I have started 8 startups (as at 2006), some have done well, some are still doing well, some have failed and some never got off the ground at all.
However many I end up doing before I push up the daisies, not one will turn out the same, and you can never learn too much each time around. On that basis I am always interested to hear about other’s experiences and find the lessons of others are often very similar to mine.
I believe that these stories can be very useful to those starting out and I wished I had read a few before embarking on my first adventure at 17 years of age.
Paul Graham, a clever and successful US technology entrepreneur, gives a funny and compelling account of his startup in this article on his excellent site, summarised here.
Want to start a startup?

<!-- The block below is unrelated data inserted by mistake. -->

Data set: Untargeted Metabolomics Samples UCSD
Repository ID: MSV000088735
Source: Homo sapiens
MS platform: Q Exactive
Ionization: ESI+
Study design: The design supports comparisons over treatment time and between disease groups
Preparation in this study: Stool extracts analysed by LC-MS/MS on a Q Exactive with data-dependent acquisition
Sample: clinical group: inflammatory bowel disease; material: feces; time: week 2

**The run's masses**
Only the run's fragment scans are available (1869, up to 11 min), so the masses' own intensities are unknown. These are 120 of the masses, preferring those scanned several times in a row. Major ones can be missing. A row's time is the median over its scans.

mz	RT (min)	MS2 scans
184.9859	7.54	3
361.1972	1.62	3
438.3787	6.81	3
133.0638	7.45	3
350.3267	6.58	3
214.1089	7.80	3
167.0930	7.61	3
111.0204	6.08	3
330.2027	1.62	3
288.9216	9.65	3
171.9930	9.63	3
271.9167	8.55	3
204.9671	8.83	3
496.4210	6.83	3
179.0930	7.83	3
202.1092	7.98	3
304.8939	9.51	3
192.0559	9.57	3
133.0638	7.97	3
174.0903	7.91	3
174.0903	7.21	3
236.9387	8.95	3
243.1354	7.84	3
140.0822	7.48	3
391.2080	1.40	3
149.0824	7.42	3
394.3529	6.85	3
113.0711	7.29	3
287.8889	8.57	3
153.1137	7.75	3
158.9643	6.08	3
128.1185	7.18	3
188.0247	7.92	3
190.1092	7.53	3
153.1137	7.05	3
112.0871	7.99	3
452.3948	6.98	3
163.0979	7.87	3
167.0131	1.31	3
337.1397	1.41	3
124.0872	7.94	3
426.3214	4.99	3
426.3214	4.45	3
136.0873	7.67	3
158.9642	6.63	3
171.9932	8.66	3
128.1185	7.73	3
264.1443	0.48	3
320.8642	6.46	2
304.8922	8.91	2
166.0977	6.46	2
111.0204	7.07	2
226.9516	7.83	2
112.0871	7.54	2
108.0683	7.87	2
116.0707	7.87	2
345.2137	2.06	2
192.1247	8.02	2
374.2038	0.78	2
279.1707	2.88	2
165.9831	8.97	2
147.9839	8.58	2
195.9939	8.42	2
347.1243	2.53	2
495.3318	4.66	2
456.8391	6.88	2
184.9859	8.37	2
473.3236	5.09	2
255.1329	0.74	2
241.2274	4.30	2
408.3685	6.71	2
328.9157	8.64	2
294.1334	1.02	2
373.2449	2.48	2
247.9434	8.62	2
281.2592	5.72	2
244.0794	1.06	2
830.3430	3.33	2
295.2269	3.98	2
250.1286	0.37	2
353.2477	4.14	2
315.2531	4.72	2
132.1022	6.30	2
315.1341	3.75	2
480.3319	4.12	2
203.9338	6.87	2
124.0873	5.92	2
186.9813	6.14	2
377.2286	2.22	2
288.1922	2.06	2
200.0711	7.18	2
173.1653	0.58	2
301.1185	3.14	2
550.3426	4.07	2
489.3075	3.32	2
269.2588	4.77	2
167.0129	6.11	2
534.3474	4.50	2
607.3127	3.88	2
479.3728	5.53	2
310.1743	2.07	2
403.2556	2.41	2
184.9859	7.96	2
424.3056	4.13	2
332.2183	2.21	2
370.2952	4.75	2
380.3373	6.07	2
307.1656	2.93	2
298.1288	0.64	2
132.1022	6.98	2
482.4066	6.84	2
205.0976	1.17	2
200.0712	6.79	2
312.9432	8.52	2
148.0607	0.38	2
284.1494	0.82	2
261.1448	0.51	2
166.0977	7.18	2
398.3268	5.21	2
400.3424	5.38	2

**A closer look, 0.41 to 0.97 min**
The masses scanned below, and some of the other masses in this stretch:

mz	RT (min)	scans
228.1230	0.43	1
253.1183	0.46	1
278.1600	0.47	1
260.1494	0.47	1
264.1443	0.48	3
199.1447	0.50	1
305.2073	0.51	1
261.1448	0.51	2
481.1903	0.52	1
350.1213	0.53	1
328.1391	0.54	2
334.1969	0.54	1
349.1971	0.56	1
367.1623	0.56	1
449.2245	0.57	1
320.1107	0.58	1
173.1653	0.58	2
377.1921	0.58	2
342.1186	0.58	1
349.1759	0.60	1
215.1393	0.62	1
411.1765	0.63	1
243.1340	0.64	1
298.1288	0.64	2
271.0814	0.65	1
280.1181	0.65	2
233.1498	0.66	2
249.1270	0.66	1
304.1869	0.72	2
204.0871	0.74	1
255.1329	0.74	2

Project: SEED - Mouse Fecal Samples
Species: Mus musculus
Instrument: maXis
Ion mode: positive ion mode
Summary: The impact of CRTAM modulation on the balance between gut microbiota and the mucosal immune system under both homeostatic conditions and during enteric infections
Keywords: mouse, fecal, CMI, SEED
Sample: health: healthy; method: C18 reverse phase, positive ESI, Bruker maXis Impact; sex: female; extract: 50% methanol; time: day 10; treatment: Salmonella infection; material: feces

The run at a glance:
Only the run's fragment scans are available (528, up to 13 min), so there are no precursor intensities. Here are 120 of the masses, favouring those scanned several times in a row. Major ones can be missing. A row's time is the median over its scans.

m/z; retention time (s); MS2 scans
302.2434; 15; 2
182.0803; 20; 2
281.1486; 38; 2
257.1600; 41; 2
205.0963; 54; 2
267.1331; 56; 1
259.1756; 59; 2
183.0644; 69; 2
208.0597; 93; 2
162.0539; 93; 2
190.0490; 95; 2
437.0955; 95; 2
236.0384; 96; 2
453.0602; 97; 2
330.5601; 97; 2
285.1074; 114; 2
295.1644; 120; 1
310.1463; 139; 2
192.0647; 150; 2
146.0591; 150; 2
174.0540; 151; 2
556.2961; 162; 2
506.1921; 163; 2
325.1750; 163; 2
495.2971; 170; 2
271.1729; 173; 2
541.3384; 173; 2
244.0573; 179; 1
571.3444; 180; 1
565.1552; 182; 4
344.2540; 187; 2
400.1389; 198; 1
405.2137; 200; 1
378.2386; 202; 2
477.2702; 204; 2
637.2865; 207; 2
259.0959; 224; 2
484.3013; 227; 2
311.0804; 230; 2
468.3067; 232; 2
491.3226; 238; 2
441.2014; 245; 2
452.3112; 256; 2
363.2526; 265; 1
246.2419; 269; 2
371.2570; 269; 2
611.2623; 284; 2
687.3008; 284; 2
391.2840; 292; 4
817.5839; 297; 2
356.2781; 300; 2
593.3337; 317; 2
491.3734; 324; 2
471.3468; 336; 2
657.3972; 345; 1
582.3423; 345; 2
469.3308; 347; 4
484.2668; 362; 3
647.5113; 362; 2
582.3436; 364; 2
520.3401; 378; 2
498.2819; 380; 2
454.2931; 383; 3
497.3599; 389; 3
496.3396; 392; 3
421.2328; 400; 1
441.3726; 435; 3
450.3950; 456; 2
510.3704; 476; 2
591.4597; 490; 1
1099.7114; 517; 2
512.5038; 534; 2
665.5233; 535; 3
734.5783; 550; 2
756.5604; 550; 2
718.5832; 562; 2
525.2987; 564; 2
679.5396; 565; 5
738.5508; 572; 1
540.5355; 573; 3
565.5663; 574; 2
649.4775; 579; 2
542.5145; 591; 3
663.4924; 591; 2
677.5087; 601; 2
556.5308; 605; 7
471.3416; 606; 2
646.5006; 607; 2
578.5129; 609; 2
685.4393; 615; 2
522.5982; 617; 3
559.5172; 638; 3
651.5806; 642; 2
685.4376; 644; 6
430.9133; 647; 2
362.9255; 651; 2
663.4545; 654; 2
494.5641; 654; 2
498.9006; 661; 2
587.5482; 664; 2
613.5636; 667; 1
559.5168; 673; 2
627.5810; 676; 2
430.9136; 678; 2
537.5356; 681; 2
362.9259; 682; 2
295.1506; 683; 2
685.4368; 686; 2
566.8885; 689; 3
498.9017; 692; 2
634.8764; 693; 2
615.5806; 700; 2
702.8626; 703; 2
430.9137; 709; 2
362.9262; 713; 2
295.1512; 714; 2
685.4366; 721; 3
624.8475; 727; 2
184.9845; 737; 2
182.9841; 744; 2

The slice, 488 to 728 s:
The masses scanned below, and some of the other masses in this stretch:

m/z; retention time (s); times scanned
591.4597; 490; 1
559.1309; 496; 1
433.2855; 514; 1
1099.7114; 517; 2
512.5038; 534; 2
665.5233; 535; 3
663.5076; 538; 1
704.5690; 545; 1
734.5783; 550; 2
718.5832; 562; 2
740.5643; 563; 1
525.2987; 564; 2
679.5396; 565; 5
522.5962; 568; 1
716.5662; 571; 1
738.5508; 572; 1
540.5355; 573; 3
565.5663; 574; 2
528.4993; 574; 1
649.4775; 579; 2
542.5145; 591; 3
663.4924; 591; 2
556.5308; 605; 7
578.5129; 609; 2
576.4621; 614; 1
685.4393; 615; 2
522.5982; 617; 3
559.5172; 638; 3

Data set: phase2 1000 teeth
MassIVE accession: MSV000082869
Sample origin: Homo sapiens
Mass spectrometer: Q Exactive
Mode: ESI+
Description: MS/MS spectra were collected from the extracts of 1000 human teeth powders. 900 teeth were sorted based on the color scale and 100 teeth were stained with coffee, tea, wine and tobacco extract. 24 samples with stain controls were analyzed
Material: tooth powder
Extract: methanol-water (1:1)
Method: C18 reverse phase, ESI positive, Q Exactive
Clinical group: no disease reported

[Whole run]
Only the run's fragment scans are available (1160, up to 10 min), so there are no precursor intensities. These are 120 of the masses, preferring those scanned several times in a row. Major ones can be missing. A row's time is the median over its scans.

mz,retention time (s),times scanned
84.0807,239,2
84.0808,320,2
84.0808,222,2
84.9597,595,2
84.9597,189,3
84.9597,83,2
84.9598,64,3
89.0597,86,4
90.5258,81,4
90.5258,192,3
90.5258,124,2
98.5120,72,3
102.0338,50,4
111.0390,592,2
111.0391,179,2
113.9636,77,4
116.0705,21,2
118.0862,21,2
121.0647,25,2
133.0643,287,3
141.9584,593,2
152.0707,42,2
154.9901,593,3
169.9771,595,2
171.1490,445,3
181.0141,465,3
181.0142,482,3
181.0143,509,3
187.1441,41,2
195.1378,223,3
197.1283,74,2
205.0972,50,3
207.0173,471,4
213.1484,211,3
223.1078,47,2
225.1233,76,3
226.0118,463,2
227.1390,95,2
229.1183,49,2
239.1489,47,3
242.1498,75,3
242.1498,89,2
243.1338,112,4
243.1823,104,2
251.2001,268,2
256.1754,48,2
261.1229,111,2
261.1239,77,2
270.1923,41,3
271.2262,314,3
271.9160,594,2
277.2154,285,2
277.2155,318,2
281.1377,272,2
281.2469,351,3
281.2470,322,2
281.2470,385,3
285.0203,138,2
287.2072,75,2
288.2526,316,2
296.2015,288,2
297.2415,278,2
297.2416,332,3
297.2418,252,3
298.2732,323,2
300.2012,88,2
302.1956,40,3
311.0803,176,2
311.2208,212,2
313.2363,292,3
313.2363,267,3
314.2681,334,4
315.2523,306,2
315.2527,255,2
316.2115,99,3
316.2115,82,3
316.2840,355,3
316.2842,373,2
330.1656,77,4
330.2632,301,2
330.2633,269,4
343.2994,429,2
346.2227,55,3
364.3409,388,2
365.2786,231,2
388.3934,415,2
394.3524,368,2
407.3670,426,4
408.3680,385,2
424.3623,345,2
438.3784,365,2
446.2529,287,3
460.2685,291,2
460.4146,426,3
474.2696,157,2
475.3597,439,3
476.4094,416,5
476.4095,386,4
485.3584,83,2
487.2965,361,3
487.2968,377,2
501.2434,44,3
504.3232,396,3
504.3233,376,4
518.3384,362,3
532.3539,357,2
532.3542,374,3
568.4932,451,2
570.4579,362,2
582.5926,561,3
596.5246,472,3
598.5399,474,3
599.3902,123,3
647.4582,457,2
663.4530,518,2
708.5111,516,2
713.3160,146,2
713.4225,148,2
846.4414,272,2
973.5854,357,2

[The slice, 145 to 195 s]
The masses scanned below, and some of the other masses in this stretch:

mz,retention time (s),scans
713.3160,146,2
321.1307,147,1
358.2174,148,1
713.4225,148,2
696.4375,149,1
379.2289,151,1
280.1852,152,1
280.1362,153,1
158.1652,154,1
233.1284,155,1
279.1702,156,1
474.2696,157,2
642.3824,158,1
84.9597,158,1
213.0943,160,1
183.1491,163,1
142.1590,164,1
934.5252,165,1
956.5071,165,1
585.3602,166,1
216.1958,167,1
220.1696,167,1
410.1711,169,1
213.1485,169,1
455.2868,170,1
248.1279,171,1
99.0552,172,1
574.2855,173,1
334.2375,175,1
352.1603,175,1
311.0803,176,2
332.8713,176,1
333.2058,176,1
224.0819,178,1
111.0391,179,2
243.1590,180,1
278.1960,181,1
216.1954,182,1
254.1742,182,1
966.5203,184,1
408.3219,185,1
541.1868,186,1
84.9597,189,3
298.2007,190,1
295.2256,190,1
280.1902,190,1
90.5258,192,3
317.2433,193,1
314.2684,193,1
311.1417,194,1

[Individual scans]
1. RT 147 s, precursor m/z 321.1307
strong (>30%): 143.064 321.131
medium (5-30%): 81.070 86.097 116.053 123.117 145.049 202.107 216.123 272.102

(This essay is derived from a talk at the Harvard Computer Society.)
You need three things to create a successful startup: to start with good people, to make something customers actually want, and to spend as little money as possible. Most startups that fail do it because they fail at one of these. A startup that does all three will probably succeed.
And that’s kind of exciting, when you think about it, because all three are doable. Hard, but doable. And since a startup that succeeds ordinarily makes its founders rich, that implies getting rich is doable too. Hard, but doable.
If there is one message I’d like to get across about startups, that’s it. There is no magically difficult step that requires brilliance to solve.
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